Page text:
When we talk about emigration in Lithuania, we are engulfed by a range of emotions, mainly negative ones, and in particular, when we refer to emigration without seeing the whole picture. For instance, one of twenty Lithuanians is currently settled in the United Kingdom, whereas one of fifteen Estonians has moved to Finland. Almost 70,000 Estonians live and work in Finland and are insured under the Finnish pension scheme. As many as 30,000 Estonians are domiciled in Estonia but employed in Finland. The migration routes certainly do not take Lithuanians to Finland but, first and foremost, to the United Kingdom, where, according to the latest official figures, 150,000 Lithuanian-born people, or one fourth of all migrants, came to live in the UK. The number of Latvians to have settled in the United Kingdom is twice as small, amounting to 66,000, whereas the number of Estonians in the UK is lower by even 16 times, amounting to barely 9,300.
Well, yes, there are 853,000 Poles in the UK. But, of course, the size of the Polish population in Europe is in general tenfold larger than that of Lithuanians and is well beyond comparison. It nevertheless shows that although countries go through the migration processes in a similar way, they deal with them differently. Estonians have smartly mastered statistics. Their statistical sources have been dominated by positive migration rates for several years now, although as many as one percent of Estonians leave the country annually as has been the case year-on-year. The figures on returning migrants to Estonia, however, are similar. And, after all, Estonians are silent on the 70,000 stateless people, who left for Russia and whom Estonia would not be willing to win back. We are witnessing a certain degree of return migration from among the 100,000 people, who left Lithuania for Russia a quarter of a century ago, thus adding to the migration balance. The relative scale of emigration in Lithuania is one and a half to two times more intensive than elsewhere, and the returning migrants do not compensate for the population lost. Something similar applies to Latvia.
Are the destination countries for Lithuanian migrants not exposed to emigration? The United Kingdom has more than eight million foreign-born permanent residents, 3.5 million of them already holding UK passports. However, in 2013, the UK had three million of its nationals residing in the USA, Australia, New Zealand, Canada, South Africa and Ireland. Hundreds of thousands of the British have chosen Spain and Germany as the countries of their habitual residence.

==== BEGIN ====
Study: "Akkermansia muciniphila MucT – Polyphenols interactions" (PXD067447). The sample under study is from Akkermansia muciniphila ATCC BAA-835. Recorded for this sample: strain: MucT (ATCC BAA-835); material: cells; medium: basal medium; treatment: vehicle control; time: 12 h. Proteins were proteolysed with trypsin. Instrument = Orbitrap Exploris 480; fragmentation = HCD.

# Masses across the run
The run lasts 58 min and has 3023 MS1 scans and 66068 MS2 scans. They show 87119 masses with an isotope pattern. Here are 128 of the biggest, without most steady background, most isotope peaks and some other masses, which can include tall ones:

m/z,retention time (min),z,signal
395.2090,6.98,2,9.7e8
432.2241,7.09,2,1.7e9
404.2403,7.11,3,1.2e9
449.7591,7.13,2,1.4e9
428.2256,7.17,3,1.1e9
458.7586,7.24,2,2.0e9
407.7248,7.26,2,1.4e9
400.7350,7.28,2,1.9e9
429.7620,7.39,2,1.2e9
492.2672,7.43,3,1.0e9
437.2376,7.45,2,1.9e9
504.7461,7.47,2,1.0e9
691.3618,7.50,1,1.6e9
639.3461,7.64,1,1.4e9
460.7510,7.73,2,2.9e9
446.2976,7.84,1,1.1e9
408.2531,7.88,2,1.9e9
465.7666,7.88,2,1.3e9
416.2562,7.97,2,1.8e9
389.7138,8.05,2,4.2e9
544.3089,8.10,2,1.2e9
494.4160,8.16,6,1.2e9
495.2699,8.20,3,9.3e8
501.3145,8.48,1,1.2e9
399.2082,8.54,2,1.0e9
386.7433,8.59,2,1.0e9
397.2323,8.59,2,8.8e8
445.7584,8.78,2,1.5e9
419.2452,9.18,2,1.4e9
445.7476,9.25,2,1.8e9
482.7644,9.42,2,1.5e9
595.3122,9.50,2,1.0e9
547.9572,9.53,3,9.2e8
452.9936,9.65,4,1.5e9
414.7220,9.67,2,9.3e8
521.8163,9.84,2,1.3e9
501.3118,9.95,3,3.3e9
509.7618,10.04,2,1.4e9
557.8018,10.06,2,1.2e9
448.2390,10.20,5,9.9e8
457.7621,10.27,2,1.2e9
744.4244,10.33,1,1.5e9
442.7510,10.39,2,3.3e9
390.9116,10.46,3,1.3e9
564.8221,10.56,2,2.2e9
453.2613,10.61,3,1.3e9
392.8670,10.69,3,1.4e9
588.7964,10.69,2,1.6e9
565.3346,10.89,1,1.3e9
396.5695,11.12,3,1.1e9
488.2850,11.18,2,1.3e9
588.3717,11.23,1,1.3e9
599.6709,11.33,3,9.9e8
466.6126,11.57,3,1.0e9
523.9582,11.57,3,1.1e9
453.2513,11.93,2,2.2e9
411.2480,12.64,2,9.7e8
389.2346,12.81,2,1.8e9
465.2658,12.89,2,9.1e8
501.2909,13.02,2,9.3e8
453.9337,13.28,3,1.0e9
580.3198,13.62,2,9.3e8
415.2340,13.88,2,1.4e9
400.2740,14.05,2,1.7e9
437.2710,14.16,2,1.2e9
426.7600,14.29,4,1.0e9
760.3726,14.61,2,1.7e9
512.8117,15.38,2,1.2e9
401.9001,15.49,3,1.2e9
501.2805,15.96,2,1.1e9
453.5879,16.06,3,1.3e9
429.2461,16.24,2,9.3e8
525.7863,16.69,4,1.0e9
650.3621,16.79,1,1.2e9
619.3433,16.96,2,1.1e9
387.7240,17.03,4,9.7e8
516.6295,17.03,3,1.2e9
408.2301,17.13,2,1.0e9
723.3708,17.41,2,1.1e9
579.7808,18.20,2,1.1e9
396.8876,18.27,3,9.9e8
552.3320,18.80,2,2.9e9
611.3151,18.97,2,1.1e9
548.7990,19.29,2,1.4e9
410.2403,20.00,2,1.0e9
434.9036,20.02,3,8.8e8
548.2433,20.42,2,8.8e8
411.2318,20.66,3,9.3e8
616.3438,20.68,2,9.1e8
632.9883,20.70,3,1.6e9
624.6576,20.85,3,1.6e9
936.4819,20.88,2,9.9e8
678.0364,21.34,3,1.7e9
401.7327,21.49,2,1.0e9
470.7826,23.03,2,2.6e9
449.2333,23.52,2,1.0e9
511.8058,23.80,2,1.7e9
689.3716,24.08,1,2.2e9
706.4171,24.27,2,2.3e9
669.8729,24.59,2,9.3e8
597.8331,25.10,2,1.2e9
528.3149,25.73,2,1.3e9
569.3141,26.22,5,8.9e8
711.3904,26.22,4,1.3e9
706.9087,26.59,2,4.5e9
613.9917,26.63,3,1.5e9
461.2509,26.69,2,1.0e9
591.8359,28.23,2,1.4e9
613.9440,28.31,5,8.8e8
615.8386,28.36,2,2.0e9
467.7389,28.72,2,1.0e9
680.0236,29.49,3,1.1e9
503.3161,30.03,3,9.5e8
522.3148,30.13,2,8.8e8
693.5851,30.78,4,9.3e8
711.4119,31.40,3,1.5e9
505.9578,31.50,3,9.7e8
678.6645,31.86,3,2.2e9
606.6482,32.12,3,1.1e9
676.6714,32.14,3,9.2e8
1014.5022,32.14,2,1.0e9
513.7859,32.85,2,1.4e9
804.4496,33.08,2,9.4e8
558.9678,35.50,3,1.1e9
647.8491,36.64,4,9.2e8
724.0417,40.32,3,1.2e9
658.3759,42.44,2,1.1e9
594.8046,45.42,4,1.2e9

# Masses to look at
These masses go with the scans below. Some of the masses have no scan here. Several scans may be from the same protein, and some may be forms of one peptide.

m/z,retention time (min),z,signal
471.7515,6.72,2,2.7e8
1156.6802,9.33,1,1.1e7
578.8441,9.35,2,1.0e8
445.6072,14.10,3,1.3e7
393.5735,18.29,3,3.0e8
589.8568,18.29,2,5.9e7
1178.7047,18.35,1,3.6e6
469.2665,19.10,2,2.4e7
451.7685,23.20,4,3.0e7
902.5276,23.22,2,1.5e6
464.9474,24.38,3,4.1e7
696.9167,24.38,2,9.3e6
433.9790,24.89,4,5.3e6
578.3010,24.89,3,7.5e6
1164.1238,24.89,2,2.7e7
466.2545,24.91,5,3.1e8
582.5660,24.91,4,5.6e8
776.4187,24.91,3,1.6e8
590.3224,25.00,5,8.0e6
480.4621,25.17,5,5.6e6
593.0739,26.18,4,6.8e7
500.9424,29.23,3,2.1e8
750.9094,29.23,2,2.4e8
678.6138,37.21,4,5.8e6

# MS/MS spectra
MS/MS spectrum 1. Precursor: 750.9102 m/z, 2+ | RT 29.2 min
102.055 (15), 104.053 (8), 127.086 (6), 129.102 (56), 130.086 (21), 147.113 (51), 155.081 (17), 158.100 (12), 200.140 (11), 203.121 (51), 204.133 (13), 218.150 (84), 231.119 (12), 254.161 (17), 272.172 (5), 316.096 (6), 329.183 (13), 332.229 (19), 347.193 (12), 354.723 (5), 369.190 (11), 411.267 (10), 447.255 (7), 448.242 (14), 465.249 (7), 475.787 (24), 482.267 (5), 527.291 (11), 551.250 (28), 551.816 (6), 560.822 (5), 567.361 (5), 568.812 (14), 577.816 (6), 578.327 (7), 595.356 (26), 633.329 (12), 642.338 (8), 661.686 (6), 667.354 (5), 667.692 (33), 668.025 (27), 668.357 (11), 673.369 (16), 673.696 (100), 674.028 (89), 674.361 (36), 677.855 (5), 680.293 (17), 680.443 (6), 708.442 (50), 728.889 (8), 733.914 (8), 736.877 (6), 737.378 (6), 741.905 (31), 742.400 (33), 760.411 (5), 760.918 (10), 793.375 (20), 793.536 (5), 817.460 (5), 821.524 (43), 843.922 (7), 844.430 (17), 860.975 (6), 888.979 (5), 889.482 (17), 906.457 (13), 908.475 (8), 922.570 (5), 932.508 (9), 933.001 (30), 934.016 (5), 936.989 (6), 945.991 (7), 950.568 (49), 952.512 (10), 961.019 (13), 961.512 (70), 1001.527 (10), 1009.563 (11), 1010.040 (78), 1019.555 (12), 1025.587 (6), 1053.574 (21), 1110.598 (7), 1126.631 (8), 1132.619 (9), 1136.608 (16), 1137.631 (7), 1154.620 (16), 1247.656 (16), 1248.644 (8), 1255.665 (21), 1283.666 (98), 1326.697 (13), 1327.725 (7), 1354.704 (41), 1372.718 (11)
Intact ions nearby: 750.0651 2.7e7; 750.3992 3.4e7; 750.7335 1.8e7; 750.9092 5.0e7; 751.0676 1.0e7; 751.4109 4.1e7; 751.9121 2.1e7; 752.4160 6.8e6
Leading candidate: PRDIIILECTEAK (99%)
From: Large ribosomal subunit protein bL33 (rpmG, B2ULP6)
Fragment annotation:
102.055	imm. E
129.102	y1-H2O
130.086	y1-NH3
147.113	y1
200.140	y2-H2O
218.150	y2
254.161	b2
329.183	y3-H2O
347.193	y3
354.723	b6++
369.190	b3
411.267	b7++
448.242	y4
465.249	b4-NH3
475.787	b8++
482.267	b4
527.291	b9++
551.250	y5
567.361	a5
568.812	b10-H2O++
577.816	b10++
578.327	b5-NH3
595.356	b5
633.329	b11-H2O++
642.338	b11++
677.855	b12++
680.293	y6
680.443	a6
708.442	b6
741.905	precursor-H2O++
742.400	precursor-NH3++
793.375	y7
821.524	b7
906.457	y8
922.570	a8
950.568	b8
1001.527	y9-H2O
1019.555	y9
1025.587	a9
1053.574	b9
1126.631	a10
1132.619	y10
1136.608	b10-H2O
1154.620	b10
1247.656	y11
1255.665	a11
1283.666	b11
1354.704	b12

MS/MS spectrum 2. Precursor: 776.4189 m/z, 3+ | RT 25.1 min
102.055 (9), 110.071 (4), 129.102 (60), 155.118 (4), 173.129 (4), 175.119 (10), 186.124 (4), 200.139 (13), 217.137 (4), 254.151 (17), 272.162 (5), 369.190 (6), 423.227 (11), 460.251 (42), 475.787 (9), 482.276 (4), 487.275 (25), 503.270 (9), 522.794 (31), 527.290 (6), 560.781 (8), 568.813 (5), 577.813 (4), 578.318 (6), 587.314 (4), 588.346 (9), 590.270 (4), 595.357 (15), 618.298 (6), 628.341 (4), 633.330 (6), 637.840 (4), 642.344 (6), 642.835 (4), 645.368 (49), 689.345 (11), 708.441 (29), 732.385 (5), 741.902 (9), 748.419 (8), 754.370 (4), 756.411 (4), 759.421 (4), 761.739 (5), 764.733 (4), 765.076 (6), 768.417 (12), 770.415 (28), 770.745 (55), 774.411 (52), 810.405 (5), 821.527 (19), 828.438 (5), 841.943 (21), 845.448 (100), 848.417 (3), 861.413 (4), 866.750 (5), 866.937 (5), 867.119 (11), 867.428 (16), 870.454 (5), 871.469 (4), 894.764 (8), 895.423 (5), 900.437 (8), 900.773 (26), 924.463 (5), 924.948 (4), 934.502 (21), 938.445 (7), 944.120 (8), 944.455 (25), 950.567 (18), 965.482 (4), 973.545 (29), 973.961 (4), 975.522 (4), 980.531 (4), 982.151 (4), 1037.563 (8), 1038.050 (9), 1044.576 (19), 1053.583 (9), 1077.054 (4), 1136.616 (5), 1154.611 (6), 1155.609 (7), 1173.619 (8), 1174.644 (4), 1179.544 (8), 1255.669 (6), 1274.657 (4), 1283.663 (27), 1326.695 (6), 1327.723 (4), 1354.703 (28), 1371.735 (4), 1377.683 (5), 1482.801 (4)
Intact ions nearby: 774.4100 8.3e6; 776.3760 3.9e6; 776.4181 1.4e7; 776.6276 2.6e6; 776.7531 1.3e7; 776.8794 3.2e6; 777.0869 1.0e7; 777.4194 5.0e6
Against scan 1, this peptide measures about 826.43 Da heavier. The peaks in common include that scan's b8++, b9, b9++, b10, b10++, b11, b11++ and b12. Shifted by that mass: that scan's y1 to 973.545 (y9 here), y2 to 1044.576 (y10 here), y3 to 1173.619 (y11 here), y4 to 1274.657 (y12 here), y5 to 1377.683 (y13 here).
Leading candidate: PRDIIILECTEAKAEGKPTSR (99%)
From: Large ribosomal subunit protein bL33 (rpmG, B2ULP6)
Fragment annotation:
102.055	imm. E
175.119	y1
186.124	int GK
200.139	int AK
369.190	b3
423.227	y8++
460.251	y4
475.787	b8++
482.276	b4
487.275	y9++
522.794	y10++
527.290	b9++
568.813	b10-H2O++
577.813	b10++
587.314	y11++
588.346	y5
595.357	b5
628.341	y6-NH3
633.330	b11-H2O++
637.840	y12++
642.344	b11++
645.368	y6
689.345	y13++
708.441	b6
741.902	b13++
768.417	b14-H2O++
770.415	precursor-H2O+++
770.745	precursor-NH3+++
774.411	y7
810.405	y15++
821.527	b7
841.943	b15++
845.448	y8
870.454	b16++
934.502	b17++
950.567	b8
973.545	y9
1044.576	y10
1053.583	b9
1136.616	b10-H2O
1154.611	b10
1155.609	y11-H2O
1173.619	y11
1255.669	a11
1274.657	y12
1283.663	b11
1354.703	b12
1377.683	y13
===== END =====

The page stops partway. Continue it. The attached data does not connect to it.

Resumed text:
The same applies to Ireland and Norway, the favourite destination countries of Lithuanian labour migration. On the one hand, Ireland allowed half a million of migrants (including 36,000 Lithuanians among them) from Eastern Europe into the country. On the other, as many as 750,000 of Irish emigrated to the United Kingdom, Australia, the USA, Canada or other countries. In 2013, Norway allowed access to 320,000 immigrants (where one tenth of them were Lithuanians), whereas the outward migration of Norwegian nationals was twice as low with 42,000 nationals settling in Sweden, 30,000 in the USA, and 20,000 in Denmark.
Migration is an irreversible process for both richer and poorer countries. It is therefore necessary to raise a very precise question on migration in Lithuania (both inward and outward) and on the status of our nationals in other countries (especially after Brexit). What is it that we want? Do we want to win back all the 100,000 people who left for Russia a quarter of a century ago, including those who were involved in the communist security structures, the Soviet army or a military-industrial complex, and who did not share our vision of a restored state of Lithuania at that time? Do we want to stop the search for a different way of life, higher incomes or education (very often, for better one) across the European Union and beyond? Or do we want to ensure that those departing have a place to come back, feel the support of the state and feel Lithuanians wherever they are?
If we are able to answer those questions, then we know what we actually want, how to approach, to manage and to forecast migration processes and, after all, how to use them for our own advantage. Annually, over 2,000 are born to Lithuanian migrants abroad, often in mixed culture families. Are we willing to offer them the Lithuanian citizenship? This is the question we have to address.
It is only by raising clear questions (and so far, the state policy on migration lacks clarity), by seeing the whole picture and by proposing possible solutions instead of constantly grumbling over the migration bogeyman that we will ultimately get to the point where the number of those returning to Lithuania will outweigh that of those who leave.
Arvydas Anušauskas, Member of the Homeland Union–Lithuanian Christian Democrats Political Group of the Seimas of the Republic of Lithuania